The late teen years can be exciting for teens and terrifying for their parents. Parents worry that their children will be distracted while they are driving and that they will hurt or kill themselves or others. According to U.S. Transportation Secretary Ray LaHood, drivers under the age of 20 are the group with the most distracted driving fatalities and the National Highway Traffic Safety Administration reports that the crash rate per mile driven is about 10 times higher for 16 year olds than for drivers between the ages of 30 – 59. As parents of teenage drivers, it is important to understand how most teen accidents happen and what to do if you, or your child, are involved in an accident with a teenage driver.
Nighttime Driving Leads to Teenage Car Accident Fatalities
Earlier this month the Texas Transportation Institute released the results of a 10 year national study. The study found one factor that resulted in more fatal car accidents for teenagers than any other factor. According to the study, the most dangerous thing that a teenage driver can do is to drive at night.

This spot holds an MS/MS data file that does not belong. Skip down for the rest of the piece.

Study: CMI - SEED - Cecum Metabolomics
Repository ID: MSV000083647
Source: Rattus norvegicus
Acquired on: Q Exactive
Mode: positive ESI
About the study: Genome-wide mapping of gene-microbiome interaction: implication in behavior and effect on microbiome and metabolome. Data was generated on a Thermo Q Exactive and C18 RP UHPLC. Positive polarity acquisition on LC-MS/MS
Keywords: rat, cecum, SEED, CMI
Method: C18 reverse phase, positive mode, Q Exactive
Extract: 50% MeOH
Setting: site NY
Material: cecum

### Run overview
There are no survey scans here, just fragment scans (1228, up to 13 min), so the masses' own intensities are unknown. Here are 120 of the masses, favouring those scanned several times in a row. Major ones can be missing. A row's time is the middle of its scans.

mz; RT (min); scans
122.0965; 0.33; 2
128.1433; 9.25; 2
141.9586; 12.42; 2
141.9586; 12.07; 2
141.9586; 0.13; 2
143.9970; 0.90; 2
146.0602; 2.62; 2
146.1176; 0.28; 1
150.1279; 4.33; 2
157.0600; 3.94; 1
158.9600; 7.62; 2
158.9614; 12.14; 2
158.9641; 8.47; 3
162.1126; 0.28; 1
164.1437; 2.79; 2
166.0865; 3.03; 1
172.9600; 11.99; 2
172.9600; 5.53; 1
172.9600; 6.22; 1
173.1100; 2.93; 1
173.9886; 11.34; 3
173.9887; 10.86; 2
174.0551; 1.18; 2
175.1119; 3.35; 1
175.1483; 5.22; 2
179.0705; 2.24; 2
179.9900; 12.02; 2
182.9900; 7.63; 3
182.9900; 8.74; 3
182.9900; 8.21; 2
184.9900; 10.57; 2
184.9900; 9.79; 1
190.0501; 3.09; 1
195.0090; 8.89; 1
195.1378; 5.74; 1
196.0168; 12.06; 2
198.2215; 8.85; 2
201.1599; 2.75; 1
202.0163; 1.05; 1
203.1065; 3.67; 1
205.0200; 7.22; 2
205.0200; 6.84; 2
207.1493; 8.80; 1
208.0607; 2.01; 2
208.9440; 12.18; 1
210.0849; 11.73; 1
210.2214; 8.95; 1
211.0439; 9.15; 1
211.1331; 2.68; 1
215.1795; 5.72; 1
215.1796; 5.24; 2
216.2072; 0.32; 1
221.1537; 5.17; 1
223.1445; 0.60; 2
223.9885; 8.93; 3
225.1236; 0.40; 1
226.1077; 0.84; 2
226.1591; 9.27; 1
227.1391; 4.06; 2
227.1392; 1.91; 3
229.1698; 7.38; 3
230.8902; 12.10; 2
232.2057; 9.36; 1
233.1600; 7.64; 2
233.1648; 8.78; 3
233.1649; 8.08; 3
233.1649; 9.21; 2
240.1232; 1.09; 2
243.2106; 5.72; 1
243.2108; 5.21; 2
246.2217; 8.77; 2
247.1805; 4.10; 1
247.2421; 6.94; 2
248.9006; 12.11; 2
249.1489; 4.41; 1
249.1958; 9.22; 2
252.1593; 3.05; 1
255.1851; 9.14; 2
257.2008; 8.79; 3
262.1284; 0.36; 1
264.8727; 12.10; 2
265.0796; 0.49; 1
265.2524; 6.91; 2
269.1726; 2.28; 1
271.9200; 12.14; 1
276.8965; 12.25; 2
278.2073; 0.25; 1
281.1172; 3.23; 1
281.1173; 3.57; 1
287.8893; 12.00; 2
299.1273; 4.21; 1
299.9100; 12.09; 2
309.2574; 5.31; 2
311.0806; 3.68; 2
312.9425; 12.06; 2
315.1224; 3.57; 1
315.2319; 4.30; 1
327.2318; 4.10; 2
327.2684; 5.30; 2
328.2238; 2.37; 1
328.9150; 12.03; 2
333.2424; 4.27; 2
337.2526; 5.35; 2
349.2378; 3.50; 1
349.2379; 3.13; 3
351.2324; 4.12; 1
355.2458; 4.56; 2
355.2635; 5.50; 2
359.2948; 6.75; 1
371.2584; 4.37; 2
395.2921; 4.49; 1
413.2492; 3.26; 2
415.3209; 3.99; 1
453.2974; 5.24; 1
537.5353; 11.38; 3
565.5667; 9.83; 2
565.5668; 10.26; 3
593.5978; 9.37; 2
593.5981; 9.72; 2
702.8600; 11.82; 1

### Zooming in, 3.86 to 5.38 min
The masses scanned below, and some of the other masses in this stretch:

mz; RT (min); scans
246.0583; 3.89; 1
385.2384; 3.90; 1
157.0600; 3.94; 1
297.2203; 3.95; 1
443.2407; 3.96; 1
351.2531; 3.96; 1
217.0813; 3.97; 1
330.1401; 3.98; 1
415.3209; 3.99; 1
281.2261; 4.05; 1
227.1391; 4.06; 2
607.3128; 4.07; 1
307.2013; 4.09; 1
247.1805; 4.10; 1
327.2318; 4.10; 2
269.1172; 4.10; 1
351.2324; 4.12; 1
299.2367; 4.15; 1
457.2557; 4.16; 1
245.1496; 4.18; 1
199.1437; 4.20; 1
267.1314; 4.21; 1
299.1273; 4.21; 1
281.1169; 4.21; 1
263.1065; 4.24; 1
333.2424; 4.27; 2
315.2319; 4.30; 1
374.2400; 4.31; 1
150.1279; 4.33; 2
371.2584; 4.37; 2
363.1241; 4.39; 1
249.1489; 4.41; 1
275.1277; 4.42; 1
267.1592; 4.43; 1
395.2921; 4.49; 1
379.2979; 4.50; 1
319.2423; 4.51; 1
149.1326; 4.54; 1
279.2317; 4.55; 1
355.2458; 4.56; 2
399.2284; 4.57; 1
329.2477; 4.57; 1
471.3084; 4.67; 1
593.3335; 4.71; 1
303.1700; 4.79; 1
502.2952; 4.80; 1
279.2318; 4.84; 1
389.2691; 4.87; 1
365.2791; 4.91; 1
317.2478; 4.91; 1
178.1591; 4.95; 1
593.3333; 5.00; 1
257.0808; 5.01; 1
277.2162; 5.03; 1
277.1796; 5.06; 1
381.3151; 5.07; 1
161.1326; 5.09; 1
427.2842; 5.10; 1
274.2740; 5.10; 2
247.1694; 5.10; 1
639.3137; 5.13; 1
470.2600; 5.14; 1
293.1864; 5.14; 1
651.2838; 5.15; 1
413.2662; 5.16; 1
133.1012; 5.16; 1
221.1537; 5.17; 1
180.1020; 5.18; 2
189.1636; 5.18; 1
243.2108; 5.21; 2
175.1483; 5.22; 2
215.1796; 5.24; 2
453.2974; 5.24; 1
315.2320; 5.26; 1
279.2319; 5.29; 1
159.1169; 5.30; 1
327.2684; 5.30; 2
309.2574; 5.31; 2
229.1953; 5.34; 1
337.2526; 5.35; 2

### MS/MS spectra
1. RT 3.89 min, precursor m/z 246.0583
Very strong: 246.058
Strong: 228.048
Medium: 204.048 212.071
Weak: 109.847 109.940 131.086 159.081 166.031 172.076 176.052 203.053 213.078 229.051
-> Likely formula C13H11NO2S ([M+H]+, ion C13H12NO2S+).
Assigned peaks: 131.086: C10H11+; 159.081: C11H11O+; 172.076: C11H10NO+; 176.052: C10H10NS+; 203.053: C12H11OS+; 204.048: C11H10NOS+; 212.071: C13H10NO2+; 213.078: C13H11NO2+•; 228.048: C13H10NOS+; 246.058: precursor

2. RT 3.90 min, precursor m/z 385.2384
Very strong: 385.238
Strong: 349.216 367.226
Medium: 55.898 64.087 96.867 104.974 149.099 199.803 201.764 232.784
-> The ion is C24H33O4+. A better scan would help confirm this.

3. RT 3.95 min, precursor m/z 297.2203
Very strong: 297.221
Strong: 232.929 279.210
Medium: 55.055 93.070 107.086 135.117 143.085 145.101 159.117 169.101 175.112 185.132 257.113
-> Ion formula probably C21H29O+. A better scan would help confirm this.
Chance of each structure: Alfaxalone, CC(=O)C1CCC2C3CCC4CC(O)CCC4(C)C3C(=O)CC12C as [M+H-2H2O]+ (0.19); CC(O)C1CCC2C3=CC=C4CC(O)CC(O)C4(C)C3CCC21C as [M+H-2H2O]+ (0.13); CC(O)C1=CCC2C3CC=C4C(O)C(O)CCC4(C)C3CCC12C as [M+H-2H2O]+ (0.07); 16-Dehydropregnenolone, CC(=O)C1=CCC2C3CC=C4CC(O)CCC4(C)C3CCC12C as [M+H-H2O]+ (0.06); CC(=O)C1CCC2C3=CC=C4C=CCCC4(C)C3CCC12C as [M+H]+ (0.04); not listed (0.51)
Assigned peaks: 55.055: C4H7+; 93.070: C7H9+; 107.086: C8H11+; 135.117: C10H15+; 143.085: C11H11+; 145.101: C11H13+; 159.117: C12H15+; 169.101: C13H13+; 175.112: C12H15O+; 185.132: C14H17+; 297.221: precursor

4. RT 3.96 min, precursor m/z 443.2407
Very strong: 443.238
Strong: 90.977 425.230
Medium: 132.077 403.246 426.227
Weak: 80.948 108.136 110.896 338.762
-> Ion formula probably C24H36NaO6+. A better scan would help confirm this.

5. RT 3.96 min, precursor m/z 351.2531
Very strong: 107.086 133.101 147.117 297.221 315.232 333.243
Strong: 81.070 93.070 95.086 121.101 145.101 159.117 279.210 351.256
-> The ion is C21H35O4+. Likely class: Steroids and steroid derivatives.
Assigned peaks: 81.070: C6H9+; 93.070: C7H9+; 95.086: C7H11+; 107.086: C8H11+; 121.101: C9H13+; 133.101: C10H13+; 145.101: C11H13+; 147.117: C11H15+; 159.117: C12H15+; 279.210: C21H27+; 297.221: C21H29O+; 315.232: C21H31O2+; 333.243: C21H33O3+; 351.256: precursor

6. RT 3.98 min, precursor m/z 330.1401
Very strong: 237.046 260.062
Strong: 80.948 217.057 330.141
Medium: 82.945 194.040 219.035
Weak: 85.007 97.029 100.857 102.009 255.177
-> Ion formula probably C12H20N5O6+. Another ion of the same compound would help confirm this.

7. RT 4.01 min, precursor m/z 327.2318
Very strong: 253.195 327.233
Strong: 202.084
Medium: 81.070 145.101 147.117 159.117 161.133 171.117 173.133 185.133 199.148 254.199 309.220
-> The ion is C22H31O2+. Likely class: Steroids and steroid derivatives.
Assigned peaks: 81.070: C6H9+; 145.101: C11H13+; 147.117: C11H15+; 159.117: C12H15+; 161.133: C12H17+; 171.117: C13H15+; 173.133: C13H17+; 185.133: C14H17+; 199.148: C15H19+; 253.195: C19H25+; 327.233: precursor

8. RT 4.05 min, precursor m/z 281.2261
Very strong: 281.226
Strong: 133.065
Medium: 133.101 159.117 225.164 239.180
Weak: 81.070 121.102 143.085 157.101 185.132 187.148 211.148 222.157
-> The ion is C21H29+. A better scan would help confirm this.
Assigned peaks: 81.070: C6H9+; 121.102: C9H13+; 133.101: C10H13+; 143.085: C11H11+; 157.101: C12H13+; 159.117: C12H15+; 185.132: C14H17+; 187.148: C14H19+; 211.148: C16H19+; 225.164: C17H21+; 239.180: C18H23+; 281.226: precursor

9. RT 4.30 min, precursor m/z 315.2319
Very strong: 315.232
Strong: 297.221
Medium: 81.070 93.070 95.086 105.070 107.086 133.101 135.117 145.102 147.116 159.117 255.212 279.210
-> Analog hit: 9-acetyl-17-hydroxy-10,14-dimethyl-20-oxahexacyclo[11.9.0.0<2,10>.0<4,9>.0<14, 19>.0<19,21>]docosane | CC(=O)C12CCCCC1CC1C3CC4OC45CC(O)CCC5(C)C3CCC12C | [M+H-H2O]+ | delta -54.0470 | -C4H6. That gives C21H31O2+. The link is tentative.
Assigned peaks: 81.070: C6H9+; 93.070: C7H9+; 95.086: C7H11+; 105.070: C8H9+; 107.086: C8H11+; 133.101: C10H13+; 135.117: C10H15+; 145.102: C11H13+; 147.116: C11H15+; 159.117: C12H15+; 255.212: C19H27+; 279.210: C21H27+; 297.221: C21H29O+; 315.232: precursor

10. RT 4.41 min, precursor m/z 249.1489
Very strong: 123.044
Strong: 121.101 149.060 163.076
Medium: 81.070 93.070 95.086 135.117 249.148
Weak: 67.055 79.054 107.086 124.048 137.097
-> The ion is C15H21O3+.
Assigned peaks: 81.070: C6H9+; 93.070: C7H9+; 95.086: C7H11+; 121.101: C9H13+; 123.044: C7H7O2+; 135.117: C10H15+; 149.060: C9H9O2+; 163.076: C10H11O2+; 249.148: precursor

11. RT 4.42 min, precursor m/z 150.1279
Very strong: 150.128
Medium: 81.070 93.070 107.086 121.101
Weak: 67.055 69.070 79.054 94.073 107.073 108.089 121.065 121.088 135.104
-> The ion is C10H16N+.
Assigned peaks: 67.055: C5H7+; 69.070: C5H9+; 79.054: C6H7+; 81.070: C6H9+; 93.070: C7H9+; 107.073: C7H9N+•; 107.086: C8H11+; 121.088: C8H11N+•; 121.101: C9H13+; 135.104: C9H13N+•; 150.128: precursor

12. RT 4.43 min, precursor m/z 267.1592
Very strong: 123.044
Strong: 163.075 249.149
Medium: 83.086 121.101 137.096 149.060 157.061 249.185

Driving at night is more dangerous for teens than drinking and driving, speeding, or refusing to wear a seat belt. According to the study’s authors the reasons that driving at night is so dangerous for teens is that it is dark, they are tired, and they often drive while using their cell phones which creates a “perfect storm.”*
Teenagers do not recognize that using a cell phone while driving can be dangerous and they do not understand that the darkness of night and the fatigue that often accompanies nightfall can increase the dangers. According to the study, 80% of teenagers knew that drinking and driving was dangerous but only 3% identified nighttime driving as dangerous.
Protecting Your Teenage Driver
In order to prevent nighttime accidents, parents should require their children to comply with the driving laws in Virginia and Washington D.C. that limit nighttime driving until the driver gains experience.
Many teenage car accidents could have been avoided. If you, or your child, have been hurt in an accident with a teenage driver in Washington D.C. or in North Virginia then please call the Virginia car accident lawyers of Shevlin Smith at 703-721-4233 for a free consultation.
*Source: Washington Post, “Nighttime driving is biggest danger for teen drivers, study says” by Ashley Halsey III, May 6, 2010